Traveling to geothermal hotspots in Iceland, Wyoming, and California's Salton Sea, Verney used the water and mud in hot springs, geysers and mud pots to redevelop silver-based photographs. The process resulted in images with a wide variety of colors and textures, as unique as the landscapes they emerged from.
Verney sat down to discuss his work in advance of his MFA Thesis exhibition, opening March 11th at the Argus II building in Ann Arbor.
How did you come up with the idea for Thermophile?
I've always been fascinated by the alchemy of film. Since my introduction to the medium I've been obsessed with dissecting it – to get at the guts of the stuff, to find out what it's made of and how it works.
The genesis of this project came to me years ago when I was working as a darkroom technician at a school in Italy called SACI. Part of my job was to mix the chemistry for the black and white photography classes, including solutions for sepia toning.
Technically, sepia toning is known as “redevelopment toning”. Its a two-step process. First, a finished black and white image is placed in a bleaching agent, which erases the image and reverts the silver in the emulsion back into an undeveloped state. Then, it's placed in a bath of sodium sulfide – essentially, a sulfur bath. The sulfur latches onto the silver and forms silver sulfide, a new chemical compound that causes the image to redevelop in warm brown tones.
The professor I worked for there, Romeo DiLoreto, is a master of photographic chemistry. Once, after we made a big batch of sepia toner, he mused that the high concentration of sulphur in a thermal spring could cause a bleached photo to “naturally” sepia tone. This seemed totally bizarre to me, so I tried it.
I had a photograph I had taken of my late grandmother's hands opening a letter. I placed it in the bleach and watched it fade away, then I took it to a hot spring south of Siena – the first hot spring I had ever been to. Immediately after laying the image in the mineral-rich water it began to change. The paper turned orange, then crimson, and then the image completely reappeared in a warm, bronze sienna.
Standing there with all this hot water gushing upwards from deep within the earth and watching this obliterated image become reborn by the landscape was a truly extraordinary, almost baptismal experience.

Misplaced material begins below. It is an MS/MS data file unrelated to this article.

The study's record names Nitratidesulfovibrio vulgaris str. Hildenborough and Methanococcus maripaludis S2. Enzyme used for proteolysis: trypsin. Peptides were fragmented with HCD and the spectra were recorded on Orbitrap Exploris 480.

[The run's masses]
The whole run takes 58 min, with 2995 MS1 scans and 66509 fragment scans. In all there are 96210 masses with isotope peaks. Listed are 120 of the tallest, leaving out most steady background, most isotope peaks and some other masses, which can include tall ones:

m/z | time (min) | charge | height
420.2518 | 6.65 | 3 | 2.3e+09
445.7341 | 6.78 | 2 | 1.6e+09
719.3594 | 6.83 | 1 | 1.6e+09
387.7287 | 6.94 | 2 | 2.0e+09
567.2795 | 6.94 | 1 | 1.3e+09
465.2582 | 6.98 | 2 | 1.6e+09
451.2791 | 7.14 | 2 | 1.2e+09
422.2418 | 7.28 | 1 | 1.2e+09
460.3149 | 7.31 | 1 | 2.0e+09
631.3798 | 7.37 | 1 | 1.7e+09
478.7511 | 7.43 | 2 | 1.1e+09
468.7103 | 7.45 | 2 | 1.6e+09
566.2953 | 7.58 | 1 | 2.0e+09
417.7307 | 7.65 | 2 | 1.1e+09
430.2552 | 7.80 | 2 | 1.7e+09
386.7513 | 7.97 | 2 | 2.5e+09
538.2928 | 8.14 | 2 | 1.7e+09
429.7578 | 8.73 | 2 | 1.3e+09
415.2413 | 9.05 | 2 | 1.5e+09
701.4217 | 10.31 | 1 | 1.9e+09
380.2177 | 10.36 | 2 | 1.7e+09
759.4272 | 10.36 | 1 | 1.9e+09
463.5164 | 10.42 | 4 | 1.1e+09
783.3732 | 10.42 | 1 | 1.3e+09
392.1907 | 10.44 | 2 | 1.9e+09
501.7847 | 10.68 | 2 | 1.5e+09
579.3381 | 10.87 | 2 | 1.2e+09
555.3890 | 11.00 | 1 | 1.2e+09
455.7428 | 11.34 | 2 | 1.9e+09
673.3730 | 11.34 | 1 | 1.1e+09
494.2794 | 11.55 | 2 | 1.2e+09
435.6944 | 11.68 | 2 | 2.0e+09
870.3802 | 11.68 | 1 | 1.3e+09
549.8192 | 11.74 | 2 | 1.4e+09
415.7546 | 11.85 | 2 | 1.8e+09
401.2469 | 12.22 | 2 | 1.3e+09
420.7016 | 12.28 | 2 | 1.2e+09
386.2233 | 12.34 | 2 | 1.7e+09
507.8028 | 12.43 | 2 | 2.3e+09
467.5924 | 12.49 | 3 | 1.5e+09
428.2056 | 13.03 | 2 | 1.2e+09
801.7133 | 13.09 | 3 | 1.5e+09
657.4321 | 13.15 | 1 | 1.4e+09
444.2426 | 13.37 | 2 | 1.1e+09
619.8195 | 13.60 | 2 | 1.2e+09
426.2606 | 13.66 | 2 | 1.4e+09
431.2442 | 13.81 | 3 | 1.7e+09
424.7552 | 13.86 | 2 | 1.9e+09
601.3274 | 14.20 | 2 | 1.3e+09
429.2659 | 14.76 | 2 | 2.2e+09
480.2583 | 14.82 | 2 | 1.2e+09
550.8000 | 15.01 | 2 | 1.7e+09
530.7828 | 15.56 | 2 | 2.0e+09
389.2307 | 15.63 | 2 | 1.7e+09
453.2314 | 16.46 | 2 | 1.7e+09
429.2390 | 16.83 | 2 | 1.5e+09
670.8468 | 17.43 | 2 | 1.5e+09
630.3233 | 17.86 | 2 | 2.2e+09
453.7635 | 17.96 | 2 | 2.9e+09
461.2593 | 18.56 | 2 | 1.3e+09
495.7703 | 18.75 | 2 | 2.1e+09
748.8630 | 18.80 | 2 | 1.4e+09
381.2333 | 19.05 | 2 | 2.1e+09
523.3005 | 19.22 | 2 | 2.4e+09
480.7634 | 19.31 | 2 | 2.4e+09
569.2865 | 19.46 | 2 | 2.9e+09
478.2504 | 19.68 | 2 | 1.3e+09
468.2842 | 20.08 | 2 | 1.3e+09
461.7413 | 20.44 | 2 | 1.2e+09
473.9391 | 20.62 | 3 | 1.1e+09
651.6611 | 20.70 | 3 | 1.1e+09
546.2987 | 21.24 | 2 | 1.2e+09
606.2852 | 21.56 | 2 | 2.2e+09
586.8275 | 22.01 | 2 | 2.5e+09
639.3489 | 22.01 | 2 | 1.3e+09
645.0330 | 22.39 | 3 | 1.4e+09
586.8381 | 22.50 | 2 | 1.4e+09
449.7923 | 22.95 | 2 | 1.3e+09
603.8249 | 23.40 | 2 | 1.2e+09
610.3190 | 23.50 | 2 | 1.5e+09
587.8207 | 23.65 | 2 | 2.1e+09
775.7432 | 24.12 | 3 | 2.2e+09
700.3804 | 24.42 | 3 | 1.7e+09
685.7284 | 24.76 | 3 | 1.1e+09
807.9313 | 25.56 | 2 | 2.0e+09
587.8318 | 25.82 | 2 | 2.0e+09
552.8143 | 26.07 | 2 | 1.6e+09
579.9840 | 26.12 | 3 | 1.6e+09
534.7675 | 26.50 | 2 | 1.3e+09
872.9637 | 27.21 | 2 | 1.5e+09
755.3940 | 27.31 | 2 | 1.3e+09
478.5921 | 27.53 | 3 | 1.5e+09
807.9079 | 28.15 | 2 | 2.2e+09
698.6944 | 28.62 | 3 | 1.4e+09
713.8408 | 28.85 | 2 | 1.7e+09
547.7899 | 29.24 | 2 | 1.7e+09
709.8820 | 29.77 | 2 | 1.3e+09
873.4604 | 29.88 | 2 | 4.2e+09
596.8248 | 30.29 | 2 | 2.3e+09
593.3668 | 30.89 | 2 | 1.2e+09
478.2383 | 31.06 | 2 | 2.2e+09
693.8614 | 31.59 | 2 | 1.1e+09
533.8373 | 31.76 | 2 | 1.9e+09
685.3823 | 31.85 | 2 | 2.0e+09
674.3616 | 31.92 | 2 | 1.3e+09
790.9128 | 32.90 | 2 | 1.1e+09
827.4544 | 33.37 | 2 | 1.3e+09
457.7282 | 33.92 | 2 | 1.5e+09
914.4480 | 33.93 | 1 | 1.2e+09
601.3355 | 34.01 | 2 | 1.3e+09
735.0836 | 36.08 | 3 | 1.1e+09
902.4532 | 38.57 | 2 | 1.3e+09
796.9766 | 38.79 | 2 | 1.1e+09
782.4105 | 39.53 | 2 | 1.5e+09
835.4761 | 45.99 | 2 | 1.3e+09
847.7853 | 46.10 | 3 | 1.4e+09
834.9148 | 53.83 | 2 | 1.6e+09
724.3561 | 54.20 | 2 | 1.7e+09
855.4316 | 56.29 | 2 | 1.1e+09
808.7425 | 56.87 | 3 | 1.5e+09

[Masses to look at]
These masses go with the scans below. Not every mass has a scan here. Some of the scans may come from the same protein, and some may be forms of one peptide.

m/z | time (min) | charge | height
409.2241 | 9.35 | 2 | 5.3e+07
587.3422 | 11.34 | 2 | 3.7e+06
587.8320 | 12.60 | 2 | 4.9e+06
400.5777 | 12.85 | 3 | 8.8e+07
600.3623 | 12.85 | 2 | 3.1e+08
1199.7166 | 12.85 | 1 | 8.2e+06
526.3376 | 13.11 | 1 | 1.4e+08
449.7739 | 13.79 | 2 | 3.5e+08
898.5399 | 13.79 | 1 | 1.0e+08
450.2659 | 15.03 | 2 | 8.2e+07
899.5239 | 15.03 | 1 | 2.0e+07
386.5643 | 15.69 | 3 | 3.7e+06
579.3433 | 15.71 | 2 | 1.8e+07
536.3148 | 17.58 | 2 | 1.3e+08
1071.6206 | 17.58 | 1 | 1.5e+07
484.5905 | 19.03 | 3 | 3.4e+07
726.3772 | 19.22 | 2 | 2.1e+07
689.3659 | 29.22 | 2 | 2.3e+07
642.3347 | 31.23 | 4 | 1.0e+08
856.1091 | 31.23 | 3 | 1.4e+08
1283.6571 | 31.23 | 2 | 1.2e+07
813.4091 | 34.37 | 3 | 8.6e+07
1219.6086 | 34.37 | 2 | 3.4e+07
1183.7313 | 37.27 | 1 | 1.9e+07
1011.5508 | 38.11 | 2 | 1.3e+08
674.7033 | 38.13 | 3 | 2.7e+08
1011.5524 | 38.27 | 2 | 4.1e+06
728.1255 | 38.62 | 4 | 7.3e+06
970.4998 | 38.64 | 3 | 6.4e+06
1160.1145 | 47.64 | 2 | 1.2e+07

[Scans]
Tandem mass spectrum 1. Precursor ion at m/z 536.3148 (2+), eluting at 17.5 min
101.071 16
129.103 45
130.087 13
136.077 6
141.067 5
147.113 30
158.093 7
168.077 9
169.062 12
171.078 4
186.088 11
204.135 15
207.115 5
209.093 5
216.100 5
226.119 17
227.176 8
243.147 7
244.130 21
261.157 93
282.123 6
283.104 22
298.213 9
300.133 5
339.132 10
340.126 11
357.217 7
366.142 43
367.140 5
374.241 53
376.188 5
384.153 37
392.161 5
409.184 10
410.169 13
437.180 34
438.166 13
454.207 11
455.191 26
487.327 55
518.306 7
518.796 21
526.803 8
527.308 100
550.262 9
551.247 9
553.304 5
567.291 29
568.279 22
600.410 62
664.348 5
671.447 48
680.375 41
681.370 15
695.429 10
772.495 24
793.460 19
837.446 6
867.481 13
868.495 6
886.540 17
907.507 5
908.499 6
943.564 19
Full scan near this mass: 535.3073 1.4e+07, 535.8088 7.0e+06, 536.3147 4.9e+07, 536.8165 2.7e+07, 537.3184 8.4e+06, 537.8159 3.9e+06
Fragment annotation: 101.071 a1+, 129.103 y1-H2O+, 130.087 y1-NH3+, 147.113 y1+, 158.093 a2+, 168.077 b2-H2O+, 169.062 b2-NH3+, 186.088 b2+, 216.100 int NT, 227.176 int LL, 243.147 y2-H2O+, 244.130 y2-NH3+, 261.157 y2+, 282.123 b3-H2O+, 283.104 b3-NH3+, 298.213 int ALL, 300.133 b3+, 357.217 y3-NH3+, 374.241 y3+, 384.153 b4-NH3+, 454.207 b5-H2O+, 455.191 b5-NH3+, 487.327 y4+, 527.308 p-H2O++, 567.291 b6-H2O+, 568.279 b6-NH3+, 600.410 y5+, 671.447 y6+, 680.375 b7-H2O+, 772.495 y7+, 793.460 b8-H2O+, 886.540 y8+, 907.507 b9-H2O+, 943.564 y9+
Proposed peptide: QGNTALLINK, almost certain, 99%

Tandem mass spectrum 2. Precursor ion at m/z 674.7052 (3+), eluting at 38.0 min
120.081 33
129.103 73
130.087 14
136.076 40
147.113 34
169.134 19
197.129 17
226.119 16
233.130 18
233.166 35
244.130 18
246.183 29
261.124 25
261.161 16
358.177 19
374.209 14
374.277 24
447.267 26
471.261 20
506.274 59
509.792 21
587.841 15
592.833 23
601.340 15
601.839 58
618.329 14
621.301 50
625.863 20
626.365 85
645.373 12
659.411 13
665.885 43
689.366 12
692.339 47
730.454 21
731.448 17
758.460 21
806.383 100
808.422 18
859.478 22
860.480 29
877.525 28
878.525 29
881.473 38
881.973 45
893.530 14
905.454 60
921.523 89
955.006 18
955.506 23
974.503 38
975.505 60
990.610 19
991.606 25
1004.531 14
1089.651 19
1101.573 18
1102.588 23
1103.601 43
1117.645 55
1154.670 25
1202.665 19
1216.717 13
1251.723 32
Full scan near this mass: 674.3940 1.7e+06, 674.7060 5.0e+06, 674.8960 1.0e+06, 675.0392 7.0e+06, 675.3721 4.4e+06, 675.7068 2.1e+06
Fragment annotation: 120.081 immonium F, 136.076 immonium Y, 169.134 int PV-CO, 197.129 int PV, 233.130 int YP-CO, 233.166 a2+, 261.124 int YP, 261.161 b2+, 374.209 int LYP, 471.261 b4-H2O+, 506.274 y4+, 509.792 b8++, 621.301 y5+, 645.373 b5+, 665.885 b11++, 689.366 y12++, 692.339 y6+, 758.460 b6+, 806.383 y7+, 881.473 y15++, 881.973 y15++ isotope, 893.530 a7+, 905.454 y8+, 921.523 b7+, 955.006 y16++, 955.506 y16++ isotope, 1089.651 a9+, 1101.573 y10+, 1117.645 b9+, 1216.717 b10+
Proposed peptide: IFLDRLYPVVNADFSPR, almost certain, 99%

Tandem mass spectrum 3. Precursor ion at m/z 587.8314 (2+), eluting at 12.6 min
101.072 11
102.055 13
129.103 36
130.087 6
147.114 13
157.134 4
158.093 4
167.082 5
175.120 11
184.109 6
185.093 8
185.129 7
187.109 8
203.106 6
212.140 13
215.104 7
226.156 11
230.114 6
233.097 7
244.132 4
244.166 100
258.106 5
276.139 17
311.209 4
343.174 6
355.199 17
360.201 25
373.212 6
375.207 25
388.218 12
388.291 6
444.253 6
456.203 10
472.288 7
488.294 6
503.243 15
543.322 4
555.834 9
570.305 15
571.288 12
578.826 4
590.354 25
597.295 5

So after this experiment in Italy years ago, was this something that you kept in the back of your mind, or actively pursued?
It remained in my mind, but it took me years to come back to it. When I was presented with the opportunity to go anywhere in the world to conduct a project while at Stamps, I wanted to challenge myself to make a series of work that would actively be informed by the place I was heading. I had this strong intuitive drive to go to Iceland, which got me thinking about a project that would allow me to interact with its many hot springs.
I decided to create a large series of identically-sized photographs that I would bleach and transport, en masse, to Iceland, going on a sort of pilgrimage to as many different thermal sites as I could throughout the island.
The unexpected results from this project led me to continue to explore geothermal landscapes for my thesis. A few months later I took another set of photos to Yellowstone National Park, in Wyoming – one of the largest thermally active landscapes in the world. However, the Park Service is pretty leery about people interacting with the thermal features there, so I had to suss out springs around the periphery of the park to work with.
Later, I traveled to the southern shore of the Salton Sea, a large, man-made sea above the San Andreas and Imperial fault lines in California. There I worked in these sprawling, roiling, thermal fields that are rich in iron and sodium, which created a thick mineral crust of salt, sinter, and sulfur.
Why did you choose to work with self portraits in this project?
Initially I was thinking about my “baptismal” experience in Italy, and thinking of baptism in the secular terms of it being a kind of punctuation mark in something's existence: “from here on out, you're going to be different.” The fact that one of my photos enters a pool one way and comes out changed… I find that quite powerful.
I wanted to make something that dealt with the corporality of the body. During the thermal toning process, my photographs are immersed in hostile environments – superheated acidic waters, volcanic steam, and boiling mud. I felt like the only body I have the authority to virtually subject to that process a thousand times would be my own. An image of my face is an image I completely own and can account for.